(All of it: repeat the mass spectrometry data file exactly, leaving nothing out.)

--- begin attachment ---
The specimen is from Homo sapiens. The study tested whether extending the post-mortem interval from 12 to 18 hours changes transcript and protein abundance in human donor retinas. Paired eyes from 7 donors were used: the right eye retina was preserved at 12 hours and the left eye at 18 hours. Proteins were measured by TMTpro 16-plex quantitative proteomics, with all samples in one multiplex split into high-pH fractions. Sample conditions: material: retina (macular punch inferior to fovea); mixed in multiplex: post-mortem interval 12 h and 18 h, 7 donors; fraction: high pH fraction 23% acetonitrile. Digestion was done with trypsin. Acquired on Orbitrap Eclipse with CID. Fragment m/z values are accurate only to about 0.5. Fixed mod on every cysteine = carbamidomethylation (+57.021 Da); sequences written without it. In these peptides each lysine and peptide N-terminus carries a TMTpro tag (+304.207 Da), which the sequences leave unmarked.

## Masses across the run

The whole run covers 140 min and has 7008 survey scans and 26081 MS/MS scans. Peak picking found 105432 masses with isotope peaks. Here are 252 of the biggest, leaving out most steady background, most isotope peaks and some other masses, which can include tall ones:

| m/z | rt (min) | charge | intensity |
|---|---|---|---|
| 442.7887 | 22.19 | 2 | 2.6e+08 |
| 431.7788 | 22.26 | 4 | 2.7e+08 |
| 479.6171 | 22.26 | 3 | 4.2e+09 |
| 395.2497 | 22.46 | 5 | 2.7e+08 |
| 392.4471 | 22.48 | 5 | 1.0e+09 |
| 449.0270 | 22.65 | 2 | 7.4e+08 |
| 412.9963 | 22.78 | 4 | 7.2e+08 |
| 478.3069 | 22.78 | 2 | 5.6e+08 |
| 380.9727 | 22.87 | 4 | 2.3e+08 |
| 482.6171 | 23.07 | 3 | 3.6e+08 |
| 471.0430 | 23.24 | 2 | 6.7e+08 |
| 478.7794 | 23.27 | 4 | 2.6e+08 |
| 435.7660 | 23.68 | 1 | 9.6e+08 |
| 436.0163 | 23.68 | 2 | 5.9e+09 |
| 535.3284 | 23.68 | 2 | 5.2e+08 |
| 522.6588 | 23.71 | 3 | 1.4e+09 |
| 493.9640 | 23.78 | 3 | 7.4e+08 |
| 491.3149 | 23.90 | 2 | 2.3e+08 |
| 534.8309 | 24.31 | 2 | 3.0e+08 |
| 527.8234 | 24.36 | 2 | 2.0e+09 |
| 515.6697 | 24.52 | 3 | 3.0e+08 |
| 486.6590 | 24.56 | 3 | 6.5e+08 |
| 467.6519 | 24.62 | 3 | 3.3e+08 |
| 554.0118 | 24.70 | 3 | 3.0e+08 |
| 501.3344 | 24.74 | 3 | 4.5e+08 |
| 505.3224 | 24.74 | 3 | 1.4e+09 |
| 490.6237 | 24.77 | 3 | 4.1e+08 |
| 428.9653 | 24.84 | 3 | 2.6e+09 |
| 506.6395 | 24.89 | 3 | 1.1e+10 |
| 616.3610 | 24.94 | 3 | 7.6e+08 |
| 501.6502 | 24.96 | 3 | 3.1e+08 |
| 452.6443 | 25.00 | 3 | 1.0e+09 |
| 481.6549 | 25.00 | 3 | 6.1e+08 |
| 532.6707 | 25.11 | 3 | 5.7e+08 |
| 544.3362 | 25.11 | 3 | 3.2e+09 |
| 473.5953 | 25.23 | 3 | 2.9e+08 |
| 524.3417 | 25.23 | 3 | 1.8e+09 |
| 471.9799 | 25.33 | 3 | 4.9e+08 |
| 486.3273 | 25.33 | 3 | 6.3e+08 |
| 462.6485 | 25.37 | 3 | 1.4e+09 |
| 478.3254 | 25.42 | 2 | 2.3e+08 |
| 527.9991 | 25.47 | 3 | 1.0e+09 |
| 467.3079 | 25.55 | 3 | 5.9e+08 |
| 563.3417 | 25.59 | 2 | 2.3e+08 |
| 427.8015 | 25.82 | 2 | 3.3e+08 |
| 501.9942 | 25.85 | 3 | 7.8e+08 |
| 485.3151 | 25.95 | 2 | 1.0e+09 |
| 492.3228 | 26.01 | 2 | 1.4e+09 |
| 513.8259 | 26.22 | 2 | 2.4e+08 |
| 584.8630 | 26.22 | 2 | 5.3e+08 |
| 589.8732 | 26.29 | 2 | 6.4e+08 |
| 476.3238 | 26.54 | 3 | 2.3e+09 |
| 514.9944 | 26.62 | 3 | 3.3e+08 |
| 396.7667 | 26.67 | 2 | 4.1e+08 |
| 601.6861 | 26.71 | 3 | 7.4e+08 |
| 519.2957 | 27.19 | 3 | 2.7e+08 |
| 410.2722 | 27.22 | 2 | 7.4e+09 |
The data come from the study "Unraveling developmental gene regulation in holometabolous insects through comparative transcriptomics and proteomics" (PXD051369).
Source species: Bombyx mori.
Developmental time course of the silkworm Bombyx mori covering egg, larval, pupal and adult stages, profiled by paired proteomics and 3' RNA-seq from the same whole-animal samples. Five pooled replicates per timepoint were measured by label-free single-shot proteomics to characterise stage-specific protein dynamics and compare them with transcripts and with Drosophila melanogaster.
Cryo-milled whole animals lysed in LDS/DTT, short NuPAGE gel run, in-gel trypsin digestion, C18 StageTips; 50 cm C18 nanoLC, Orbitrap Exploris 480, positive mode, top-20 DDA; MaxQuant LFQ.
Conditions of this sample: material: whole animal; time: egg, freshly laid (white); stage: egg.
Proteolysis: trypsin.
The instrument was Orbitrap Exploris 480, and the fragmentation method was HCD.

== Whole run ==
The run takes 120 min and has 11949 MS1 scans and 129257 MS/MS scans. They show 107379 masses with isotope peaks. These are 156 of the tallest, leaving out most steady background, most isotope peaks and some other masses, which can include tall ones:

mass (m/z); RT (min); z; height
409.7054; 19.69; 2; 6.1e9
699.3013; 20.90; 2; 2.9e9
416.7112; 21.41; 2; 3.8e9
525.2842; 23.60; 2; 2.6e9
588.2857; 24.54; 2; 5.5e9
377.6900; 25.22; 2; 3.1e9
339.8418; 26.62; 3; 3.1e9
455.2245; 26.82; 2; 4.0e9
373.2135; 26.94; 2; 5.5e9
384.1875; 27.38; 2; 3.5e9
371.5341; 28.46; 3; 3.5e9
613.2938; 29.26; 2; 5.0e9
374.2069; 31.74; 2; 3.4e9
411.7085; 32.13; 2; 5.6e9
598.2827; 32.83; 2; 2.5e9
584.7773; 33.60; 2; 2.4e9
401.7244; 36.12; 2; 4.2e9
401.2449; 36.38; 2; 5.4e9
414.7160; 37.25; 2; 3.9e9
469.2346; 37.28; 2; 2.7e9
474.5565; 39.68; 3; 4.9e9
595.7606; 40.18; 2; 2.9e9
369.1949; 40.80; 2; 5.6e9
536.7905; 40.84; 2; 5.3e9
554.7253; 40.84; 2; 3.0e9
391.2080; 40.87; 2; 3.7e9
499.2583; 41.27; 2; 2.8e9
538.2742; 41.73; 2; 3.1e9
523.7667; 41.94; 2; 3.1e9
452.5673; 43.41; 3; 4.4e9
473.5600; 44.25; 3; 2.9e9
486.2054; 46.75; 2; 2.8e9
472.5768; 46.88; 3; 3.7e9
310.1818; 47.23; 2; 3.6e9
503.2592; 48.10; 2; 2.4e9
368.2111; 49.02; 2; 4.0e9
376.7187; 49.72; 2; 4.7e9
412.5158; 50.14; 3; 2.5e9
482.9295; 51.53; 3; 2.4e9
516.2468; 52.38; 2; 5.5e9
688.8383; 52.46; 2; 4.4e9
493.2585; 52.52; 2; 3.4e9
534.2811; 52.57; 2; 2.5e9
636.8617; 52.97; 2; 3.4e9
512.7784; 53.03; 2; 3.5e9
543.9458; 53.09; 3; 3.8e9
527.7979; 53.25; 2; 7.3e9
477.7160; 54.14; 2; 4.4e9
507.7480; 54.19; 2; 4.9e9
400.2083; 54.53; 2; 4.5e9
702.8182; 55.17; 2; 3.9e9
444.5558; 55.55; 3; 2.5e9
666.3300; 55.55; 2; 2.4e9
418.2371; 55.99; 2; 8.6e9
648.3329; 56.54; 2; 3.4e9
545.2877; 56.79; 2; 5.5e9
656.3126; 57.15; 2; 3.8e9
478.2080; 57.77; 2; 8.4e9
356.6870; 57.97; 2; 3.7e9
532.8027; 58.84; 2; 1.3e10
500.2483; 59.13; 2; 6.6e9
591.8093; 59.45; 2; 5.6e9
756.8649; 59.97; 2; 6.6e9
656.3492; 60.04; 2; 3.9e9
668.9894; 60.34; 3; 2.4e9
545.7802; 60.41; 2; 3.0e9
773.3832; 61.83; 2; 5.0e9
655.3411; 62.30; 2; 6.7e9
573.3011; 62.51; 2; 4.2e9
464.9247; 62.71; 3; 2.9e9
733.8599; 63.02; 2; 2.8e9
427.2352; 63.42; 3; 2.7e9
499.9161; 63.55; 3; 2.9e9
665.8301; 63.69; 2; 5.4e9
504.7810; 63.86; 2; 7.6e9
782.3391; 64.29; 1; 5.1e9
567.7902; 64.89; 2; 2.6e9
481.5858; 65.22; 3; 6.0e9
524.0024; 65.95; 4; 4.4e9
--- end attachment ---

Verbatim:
The specimen is from Homo sapiens. The study tested whether extending the post-mortem interval from 12 to 18 hours changes transcript and protein abundance in human donor retinas. Paired eyes from 7 donors were used: the right eye retina was preserved at 12 hours and the left eye at 18 hours. Proteins were measured by TMTpro 16-plex quantitative proteomics, with all samples in one multiplex split into high-pH fractions. Sample conditions: material: retina (macular punch inferior to fovea); mixed in multiplex: post-mortem interval 12 h and 18 h, 7 donors; fraction: high pH fraction 23% acetonitrile. Digestion was done with trypsin. Acquired on Orbitrap Eclipse with CID. Fragment m/z values are accurate only to about 0.5. Fixed mod on every cysteine = carbamidomethylation (+57.021 Da); sequences written without it. In these peptides each lysine and peptide N-terminus carries a TMTpro tag (+304.207 Da), which the sequences leave unmarked.

## Masses across the run

The whole run covers 140 min and has 7008 survey scans and 26081 MS/MS scans. Peak picking found 105432 masses with isotope peaks. Here are 252 of the biggest, leaving out most steady background, most isotope peaks and some other masses, which can include tall ones:

| m/z | rt (min) | charge | intensity |
|---|---|---|---|
| 442.7887 | 22.19 | 2 | 2.6e+08 |
| 431.7788 | 22.26 | 4 | 2.7e+08 |
| 479.6171 | 22.26 | 3 | 4.2e+09 |
| 395.2497 | 22.46 | 5 | 2.7e+08 |
| 392.4471 | 22.48 | 5 | 1.0e+09 |
| 449.0270 | 22.65 | 2 | 7.4e+08 |
| 412.9963 | 22.78 | 4 | 7.2e+08 |
| 478.3069 | 22.78 | 2 | 5.6e+08 |
| 380.9727 | 22.87 | 4 | 2.3e+08 |
| 482.6171 | 23.07 | 3 | 3.6e+08 |
| 471.0430 | 23.24 | 2 | 6.7e+08 |
| 478.7794 | 23.27 | 4 | 2.6e+08 |
| 435.7660 | 23.68 | 1 | 9.6e+08 |
| 436.0163 | 23.68 | 2 | 5.9e+09 |
| 535.3284 | 23.68 | 2 | 5.2e+08 |
| 522.6588 | 23.71 | 3 | 1.4e+09 |
| 493.9640 | 23.78 | 3 | 7.4e+08 |
| 491.3149 | 23.90 | 2 | 2.3e+08 |
| 534.8309 | 24.31 | 2 | 3.0e+08 |
| 527.8234 | 24.36 | 2 | 2.0e+09 |
| 515.6697 | 24.52 | 3 | 3.0e+08 |
| 486.6590 | 24.56 | 3 | 6.5e+08 |
| 467.6519 | 24.62 | 3 | 3.3e+08 |
| 554.0118 | 24.70 | 3 | 3.0e+08 |
| 501.3344 | 24.74 | 3 | 4.5e+08 |
| 505.3224 | 24.74 | 3 | 1.4e+09 |
| 490.6237 | 24.77 | 3 | 4.1e+08 |
| 428.9653 | 24.84 | 3 | 2.6e+09 |
| 506.6395 | 24.89 | 3 | 1.1e+10 |
| 616.3610 | 24.94 | 3 | 7.6e+08 |
| 501.6502 | 24.96 | 3 | 3.1e+08 |
| 452.6443 | 25.00 | 3 | 1.0e+09 |
| 481.6549 | 25.00 | 3 | 6.1e+08 |
| 532.6707 | 25.11 | 3 | 5.7e+08 |
| 544.3362 | 25.11 | 3 | 3.2e+09 |
| 473.5953 | 25.23 | 3 | 2.9e+08 |
| 524.3417 | 25.23 | 3 | 1.8e+09 |
| 471.9799 | 25.33 | 3 | 4.9e+08 |
| 486.3273 | 25.33 | 3 | 6.3e+08 |
| 462.6485 | 25.37 | 3 | 1.4e+09 |
| 478.3254 | 25.42 | 2 | 2.3e+08 |
| 527.9991 | 25.47 | 3 | 1.0e+09 |
| 467.3079 | 25.55 | 3 | 5.9e+08 |
| 563.3417 | 25.59 | 2 | 2.3e+08 |
| 427.8015 | 25.82 | 2 | 3.3e+08 |
| 501.9942 | 25.85 | 3 | 7.8e+08 |
| 485.3151 | 25.95 | 2 | 1.0e+09 |
| 492.3228 | 26.01 | 2 | 1.4e+09 |
| 513.8259 | 26.22 | 2 | 2.4e+08 |
| 584.8630 | 26.22 | 2 | 5.3e+08 |
| 589.8732 | 26.29 | 2 | 6.4e+08 |
| 476.3238 | 26.54 | 3 | 2.3e+09 |
| 514.9944 | 26.62 | 3 | 3.3e+08 |
| 396.7667 | 26.67 | 2 | 4.1e+08 |
| 601.6861 | 26.71 | 3 | 7.4e+08 |
| 519.2957 | 27.19 | 3 | 2.7e+08 |
| 410.2722 | 27.22 | 2 | 7.4e+09 |
The data come from the study "Unraveling developmental gene regulation in holometabolous insects through comparative transcriptomics and proteomics" (PXD051369).
Source species: Bombyx mori.
Developmental time course of the silkworm Bombyx mori covering egg, larval, pupal and adult stages, profiled by paired proteomics and 3' RNA-seq from the same whole-animal samples. Five pooled replicates per timepoint were measured by label-free single-shot proteomics to characterise stage-specific protein dynamics and compare them with transcripts and with Drosophila melanogaster.
Cryo-milled whole animals lysed in LDS/DTT, short NuPAGE gel run, in-gel trypsin digestion, C18 StageTips; 50 cm C18 nanoLC, Orbitrap Exploris 480, positive mode, top-20 DDA; MaxQuant LFQ.
Conditions of this sample: material: whole animal; time: egg, freshly laid (white); stage: egg.
Proteolysis: trypsin.
The instrument was Orbitrap Exploris 480, and the fragmentation method was HCD.

== Whole run ==
The run takes 120 min and has 11949 MS1 scans and 129257 MS/MS scans. They show 107379 masses with isotope peaks. These are 156 of the tallest, leaving out most steady background, most isotope peaks and some other masses, which can include tall ones:

mass (m/z); RT (min); z; height
409.7054; 19.69; 2; 6.1e9
699.3013; 20.90; 2; 2.9e9
416.7112; 21.41; 2; 3.8e9
525.2842; 23.60; 2; 2.6e9
588.2857; 24.54; 2; 5.5e9
377.6900; 25.22; 2; 3.1e9
339.8418; 26.62; 3; 3.1e9
455.2245; 26.82; 2; 4.0e9
373.2135; 26.94; 2; 5.5e9
384.1875; 27.38; 2; 3.5e9
371.5341; 28.46; 3; 3.5e9
613.2938; 29.26; 2; 5.0e9
374.2069; 31.74; 2; 3.4e9
411.7085; 32.13; 2; 5.6e9
598.2827; 32.83; 2; 2.5e9
584.7773; 33.60; 2; 2.4e9
401.7244; 36.12; 2; 4.2e9
401.2449; 36.38; 2; 5.4e9
414.7160; 37.25; 2; 3.9e9
469.2346; 37.28; 2; 2.7e9
474.5565; 39.68; 3; 4.9e9
595.7606; 40.18; 2; 2.9e9
369.1949; 40.80; 2; 5.6e9
536.7905; 40.84; 2; 5.3e9
554.7253; 40.84; 2; 3.0e9
391.2080; 40.87; 2; 3.7e9
499.2583; 41.27; 2; 2.8e9
538.2742; 41.73; 2; 3.1e9
523.7667; 41.94; 2; 3.1e9
452.5673; 43.41; 3; 4.4e9
473.5600; 44.25; 3; 2.9e9
486.2054; 46.75; 2; 2.8e9
472.5768; 46.88; 3; 3.7e9
310.1818; 47.23; 2; 3.6e9
503.2592; 48.10; 2; 2.4e9
368.2111; 49.02; 2; 4.0e9
376.7187; 49.72; 2; 4.7e9
412.5158; 50.14; 3; 2.5e9
482.9295; 51.53; 3; 2.4e9
516.2468; 52.38; 2; 5.5e9
688.8383; 52.46; 2; 4.4e9
493.2585; 52.52; 2; 3.4e9
534.2811; 52.57; 2; 2.5e9
636.8617; 52.97; 2; 3.4e9
512.7784; 53.03; 2; 3.5e9
543.9458; 53.09; 3; 3.8e9
527.7979; 53.25; 2; 7.3e9
477.7160; 54.14; 2; 4.4e9
507.7480; 54.19; 2; 4.9e9
400.2083; 54.53; 2; 4.5e9
702.8182; 55.17; 2; 3.9e9
444.5558; 55.55; 3; 2.5e9
666.3300; 55.55; 2; 2.4e9
418.2371; 55.99; 2; 8.6e9
648.3329; 56.54; 2; 3.4e9
545.2877; 56.79; 2; 5.5e9
656.3126; 57.15; 2; 3.8e9
478.2080; 57.77; 2; 8.4e9
356.6870; 57.97; 2; 3.7e9
532.8027; 58.84; 2; 1.3e10
500.2483; 59.13; 2; 6.6e9
591.8093; 59.45; 2; 5.6e9
756.8649; 59.97; 2; 6.6e9
656.3492; 60.04; 2; 3.9e9
668.9894; 60.34; 3; 2.4e9
545.7802; 60.41; 2; 3.0e9
773.3832; 61.83; 2; 5.0e9
655.3411; 62.30; 2; 6.7e9
573.3011; 62.51; 2; 4.2e9
464.9247; 62.71; 3; 2.9e9
733.8599; 63.02; 2; 2.8e9
427.2352; 63.42; 3; 2.7e9
499.9161; 63.55; 3; 2.9e9
665.8301; 63.69; 2; 5.4e9
504.7810; 63.86; 2; 7.6e9
782.3391; 64.29; 1; 5.1e9
567.7902; 64.89; 2; 2.6e9
481.5858; 65.22; 3; 6.0e9
524.0024; 65.95; 4; 4.4e9